Pseudomonas aeruginosa Xen5 (Caliper Life Science, PerkinElmer, Waltham, MA, USA) was derived from the parental strain P. aeruginosa ATCC 19660, a mucoid clinical strain isolated from human septicemia in Lima, Peru. P. aeruginosa Xen5 was engineered through conjugation and transposition of a plasmid carrying transposon Tn5 luxCDABE. P. aeruginosa Xen5 possesses a single stable copy of the P. luminescens lux operon on the bacterial chromosome. P. aeruginosa Xen5 biofilm was grown on catheter disks (r = 0.35 cm). The catheter disks were placed into 24-well plates (one disk in each well) and cultured in 2 ml of Muller-Hinton (MH) Broth (BD Difco, Franklin Lakes, NJ, USA). Then 100 μl of P. aeruginosa Xen5 suspension at 0.5 McFarland was inoculated into each well and cultured at 37℃ for 6 h, and 1-7 d [14] . At each time point, six disks were randomly selected and rinsed with physiological saline to remove planktonic bacteria. The adherent bacteria were collected from disks by using an ultrasonic cleaning bath in 10 min. The bacteria solution was vigorously mixed and plated on MH agar plates at dilutions of 10 -1 , 10 -2 , 10 -3 , 10 -4 , and 10 -5 for 16-24 h. The colony number on the plates was counted. The colony number between 30 and 300 per plate was considered an appropriate result, which was used for further experiments.
- In VivoBiofilm Infected Model and Study Design
Experiments were approved by the Institutional Animal Care and Use Committee of Academy of Military Medical Sciences (No. AMMS-08-2014-001). Eighteen Kunming male mice, weighing 25-30 g, were acclimatized to a 12 h day/night cycle for 3 days prior to use and randomly assigned into two groups. All mice were intraperitoneally anesthetized with 0.01 ml/g 4% chloral hydrate. In the infection group ( n = 9), the disk from P. aeruginosa Xen5 inoculation for 1 day was rinsed with sterile physiological saline solution and implanted at the dorsal midline as previously described [4] , whereas in the control group, the bacteria-free disk was implanted into uninfected naive mice ( n = 9). After 7 days, the implanted disks in the two groups were taken out to examine the VBC of the biofilms.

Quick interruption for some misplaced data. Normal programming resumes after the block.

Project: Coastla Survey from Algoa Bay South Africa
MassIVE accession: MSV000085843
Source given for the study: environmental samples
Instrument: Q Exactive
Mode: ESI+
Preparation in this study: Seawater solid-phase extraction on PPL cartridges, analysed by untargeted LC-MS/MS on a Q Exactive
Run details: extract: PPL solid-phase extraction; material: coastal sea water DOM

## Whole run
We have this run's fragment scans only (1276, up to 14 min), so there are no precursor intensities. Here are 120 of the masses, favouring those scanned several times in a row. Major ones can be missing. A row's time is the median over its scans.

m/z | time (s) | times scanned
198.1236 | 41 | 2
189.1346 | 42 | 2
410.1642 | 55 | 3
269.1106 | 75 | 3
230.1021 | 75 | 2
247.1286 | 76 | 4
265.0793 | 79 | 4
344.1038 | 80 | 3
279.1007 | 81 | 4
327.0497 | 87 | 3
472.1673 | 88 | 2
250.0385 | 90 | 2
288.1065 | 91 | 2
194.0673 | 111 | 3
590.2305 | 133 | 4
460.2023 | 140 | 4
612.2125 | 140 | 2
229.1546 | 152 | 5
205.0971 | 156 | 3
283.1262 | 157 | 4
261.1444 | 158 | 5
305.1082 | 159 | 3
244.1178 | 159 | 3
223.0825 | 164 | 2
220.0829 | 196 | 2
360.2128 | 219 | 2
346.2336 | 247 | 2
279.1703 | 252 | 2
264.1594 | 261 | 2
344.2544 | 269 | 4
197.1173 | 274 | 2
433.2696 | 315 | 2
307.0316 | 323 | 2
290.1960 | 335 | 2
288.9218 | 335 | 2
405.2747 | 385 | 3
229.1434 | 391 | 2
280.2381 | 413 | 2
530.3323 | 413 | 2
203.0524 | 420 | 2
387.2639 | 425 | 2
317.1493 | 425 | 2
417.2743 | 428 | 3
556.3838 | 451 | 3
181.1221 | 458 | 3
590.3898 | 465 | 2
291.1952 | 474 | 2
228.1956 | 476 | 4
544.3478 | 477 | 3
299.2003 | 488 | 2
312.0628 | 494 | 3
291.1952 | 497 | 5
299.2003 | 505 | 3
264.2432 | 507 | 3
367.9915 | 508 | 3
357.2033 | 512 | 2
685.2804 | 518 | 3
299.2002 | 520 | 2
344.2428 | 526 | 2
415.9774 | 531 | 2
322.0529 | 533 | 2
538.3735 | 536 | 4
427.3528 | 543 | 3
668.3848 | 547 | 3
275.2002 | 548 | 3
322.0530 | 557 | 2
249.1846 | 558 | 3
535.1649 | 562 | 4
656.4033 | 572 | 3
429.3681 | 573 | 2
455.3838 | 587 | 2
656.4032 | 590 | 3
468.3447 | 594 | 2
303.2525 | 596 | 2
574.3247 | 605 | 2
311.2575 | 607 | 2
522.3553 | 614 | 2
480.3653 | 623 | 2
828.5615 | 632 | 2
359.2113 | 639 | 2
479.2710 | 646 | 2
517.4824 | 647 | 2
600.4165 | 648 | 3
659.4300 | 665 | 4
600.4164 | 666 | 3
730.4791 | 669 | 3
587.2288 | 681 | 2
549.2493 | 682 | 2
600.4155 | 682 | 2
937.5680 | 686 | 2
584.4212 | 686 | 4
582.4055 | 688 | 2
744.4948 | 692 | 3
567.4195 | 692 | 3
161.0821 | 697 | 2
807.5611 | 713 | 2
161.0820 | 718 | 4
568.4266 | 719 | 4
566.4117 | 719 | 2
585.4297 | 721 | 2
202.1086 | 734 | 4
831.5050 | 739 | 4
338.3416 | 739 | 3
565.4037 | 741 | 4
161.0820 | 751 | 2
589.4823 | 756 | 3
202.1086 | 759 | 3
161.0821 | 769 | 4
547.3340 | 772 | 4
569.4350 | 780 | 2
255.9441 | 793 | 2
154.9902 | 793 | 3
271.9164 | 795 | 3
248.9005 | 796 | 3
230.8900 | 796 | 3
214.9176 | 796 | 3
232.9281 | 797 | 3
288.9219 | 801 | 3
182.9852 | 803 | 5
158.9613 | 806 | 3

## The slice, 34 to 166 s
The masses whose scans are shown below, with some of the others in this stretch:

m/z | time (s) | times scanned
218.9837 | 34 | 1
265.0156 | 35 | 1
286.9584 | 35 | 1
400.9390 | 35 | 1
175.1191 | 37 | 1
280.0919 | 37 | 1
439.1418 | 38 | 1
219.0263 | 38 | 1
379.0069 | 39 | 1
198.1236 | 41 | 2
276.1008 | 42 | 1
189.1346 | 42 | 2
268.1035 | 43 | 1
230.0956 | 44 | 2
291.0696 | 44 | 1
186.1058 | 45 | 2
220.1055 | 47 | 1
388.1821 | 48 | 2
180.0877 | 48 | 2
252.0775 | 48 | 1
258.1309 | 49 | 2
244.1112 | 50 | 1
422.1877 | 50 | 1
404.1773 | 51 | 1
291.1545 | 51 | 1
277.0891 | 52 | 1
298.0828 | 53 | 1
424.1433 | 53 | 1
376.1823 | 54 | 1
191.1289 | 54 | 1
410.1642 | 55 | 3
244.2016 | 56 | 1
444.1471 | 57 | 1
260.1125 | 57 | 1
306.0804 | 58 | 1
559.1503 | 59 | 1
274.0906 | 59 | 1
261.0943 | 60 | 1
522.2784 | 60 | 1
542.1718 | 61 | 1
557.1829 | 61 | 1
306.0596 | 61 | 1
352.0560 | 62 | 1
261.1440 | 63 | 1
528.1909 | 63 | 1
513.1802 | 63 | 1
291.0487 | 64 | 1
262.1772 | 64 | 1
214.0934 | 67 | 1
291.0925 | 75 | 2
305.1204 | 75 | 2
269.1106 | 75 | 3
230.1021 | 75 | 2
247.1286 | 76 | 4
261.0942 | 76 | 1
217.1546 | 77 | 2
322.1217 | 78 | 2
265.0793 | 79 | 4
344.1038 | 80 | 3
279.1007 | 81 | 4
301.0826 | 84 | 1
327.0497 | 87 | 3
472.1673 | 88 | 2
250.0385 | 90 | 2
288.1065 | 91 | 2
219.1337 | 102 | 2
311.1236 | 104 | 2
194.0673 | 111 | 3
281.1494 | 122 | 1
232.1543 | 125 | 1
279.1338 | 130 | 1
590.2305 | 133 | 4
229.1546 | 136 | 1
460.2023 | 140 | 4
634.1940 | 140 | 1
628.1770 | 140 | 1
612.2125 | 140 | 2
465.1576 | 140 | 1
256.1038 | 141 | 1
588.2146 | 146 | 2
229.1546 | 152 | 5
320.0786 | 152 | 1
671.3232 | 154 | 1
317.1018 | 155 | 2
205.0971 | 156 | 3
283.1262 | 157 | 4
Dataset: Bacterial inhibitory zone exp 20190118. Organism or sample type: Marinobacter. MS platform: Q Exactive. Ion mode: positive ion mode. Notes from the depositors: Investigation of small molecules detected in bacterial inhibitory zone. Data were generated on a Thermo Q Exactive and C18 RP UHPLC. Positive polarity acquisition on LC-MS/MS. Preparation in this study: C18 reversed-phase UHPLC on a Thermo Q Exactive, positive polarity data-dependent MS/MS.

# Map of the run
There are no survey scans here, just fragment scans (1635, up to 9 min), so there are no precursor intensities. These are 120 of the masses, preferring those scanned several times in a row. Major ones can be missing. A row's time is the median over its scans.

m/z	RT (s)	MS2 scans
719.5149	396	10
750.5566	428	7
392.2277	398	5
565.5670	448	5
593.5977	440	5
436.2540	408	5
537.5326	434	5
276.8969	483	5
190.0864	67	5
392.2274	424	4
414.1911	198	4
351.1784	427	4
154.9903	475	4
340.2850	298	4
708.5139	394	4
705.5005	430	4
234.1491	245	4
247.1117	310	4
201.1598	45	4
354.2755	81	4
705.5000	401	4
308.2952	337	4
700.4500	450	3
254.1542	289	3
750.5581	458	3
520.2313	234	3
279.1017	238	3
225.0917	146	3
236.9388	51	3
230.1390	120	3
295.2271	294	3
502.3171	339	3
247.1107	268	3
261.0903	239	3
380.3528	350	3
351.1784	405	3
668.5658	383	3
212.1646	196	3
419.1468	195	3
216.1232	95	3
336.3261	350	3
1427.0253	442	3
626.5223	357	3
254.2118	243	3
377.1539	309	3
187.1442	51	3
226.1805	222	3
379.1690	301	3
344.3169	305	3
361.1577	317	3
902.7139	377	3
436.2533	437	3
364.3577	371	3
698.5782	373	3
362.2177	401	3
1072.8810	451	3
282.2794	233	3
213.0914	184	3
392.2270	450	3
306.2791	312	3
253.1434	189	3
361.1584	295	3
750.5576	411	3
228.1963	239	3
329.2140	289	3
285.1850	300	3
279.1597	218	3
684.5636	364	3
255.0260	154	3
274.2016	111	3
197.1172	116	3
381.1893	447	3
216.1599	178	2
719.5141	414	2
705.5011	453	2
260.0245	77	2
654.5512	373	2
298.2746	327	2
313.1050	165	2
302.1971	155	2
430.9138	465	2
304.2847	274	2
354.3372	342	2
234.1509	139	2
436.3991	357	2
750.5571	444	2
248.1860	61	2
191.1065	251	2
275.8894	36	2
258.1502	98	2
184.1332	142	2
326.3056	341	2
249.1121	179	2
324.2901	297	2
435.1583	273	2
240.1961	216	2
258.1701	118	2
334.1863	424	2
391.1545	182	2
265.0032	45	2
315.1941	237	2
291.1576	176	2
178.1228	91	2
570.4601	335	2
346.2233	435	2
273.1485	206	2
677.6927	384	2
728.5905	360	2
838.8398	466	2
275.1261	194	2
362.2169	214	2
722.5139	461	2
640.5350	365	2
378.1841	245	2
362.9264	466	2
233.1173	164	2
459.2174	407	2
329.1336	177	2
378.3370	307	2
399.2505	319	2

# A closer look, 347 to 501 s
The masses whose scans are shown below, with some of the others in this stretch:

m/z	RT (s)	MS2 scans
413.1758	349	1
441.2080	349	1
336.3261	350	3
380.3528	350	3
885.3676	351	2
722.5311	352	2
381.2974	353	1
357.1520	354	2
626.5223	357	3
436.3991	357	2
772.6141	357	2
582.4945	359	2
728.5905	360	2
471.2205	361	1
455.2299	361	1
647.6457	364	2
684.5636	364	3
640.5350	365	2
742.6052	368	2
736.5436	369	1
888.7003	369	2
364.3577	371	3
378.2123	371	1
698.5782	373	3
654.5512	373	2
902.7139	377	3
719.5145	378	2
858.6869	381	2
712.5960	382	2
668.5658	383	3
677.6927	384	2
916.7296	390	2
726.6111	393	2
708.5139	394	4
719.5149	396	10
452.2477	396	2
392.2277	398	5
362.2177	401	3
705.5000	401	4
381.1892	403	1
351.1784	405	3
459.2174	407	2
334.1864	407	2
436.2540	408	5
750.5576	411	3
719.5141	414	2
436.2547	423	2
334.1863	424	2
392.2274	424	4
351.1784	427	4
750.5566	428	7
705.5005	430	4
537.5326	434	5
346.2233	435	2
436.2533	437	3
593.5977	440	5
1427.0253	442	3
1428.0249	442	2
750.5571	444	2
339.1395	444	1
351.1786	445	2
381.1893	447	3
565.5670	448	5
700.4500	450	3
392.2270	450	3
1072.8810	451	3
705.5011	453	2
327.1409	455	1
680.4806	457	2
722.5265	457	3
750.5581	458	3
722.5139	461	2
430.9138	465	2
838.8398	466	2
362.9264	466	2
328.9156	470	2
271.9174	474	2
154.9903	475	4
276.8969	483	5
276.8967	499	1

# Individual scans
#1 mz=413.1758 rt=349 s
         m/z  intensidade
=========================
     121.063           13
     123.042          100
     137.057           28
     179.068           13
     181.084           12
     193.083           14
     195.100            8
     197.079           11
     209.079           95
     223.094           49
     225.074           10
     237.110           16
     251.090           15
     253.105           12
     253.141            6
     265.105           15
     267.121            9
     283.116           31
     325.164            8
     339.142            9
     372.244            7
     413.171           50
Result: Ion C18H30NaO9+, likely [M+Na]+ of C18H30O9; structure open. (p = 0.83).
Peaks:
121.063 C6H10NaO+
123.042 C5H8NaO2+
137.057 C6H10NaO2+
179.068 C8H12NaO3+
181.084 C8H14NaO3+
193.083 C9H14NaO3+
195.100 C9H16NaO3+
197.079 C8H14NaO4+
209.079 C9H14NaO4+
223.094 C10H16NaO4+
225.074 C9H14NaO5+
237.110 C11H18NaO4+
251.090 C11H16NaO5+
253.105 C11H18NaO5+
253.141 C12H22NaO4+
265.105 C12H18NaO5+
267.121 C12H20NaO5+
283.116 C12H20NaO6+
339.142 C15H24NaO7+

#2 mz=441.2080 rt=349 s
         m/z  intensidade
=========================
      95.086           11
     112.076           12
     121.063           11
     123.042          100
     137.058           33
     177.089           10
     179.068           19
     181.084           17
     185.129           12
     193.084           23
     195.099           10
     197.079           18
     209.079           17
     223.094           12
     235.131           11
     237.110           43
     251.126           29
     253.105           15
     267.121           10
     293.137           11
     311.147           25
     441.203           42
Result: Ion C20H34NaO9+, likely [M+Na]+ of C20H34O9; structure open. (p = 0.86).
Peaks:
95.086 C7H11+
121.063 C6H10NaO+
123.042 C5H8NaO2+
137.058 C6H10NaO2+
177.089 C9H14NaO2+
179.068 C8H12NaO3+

- Bioluminescence Imaging of Biofilms
To develop biofilms in vitro , P. aeruginosa Xen5 was grown on catheter disks 24-well plates for 6 h, and 1-7 d. The process of infection was monitored daily to detect IB emission. The exposure time was about 30 sec. At each time point, six disks were randomly selected and transferred to a sterile plate (one disk per plate). The IB of bioluminescence was measured using a NightOWLIILB 983 imaging system (Berthod Technologies, Bad Wildbad, Germany) and analyzed with IndoGO software (Caliper Life Science). The statistical correlation between VBC and IB was accessed by linear regression analysis [19] . To measure the IB in vivo , the mice in both groups were anesthetized using 4% chloral hydrate and then transferred into the machine to monitor. The color bar indicates the signal intensity, in which red and blue colors represent the high and low bioluminescent signals, respectively [2] .
- Assay of WBCs, Rectal Temperature, and Body Weight
Blood (20 μl) was drawn from the tail vein of each mouse before implanting and at 1, 3, 5, and 7 d after implanting. WBCs were examined using an animal blood analytical instrument (Mindray BC-2800Vet, Shenzhen, China). The data are presented as the mean ± standard error of the mean (SEM) ( n = 9). The rectal temperature and body weight of all mice were measured every morning after implanting. The data are presented as the mean ± standard deviation (SD) ( n = 9).
- Statistical Analysis
The linear regression for the statistical correlation between VBC and IB was performed, and R 2 and two-tailed p values were reported. p < 0.05 was considered statistically significant.
Results
- In VitroBiofilm Formation ofP. aeruginosaXen5 on Catheter
P. aeruginosa is one of the most frequently found pathogens in catheterized patients. We chose it to establish a mouse model of biofilm infection. Biofilms of P. aeruginosa Xen5 were observed on catheter disks after inoculation for 6 h, 12 h, and 1-7 d at 37℃ in vitro , which correlated with the results of BLI ( Fig. 1 ). The signal strength in the images was highest on day 1. Therefore, according to the results of signal strength and VBC in vitro , catheter disks inoculated for 1 day were used for in vivo experiment.
PPT Slide
Lager Image
Bioluminescence imaging (BLI) of P. aeruginosa Xen5 biofilm in vitro. Biofilm formation of P. aeruginosa Xen5 on catheter disks was monitored by BLI at 6 h, 12 h, and 1-7 d at 37℃. Images were displayed in colors: red color represents the most intense light emission, while blue color corresponds to the weakest signal.
- In VivoBiofilm Formation ofP. aeruginosaXen5 on Catheter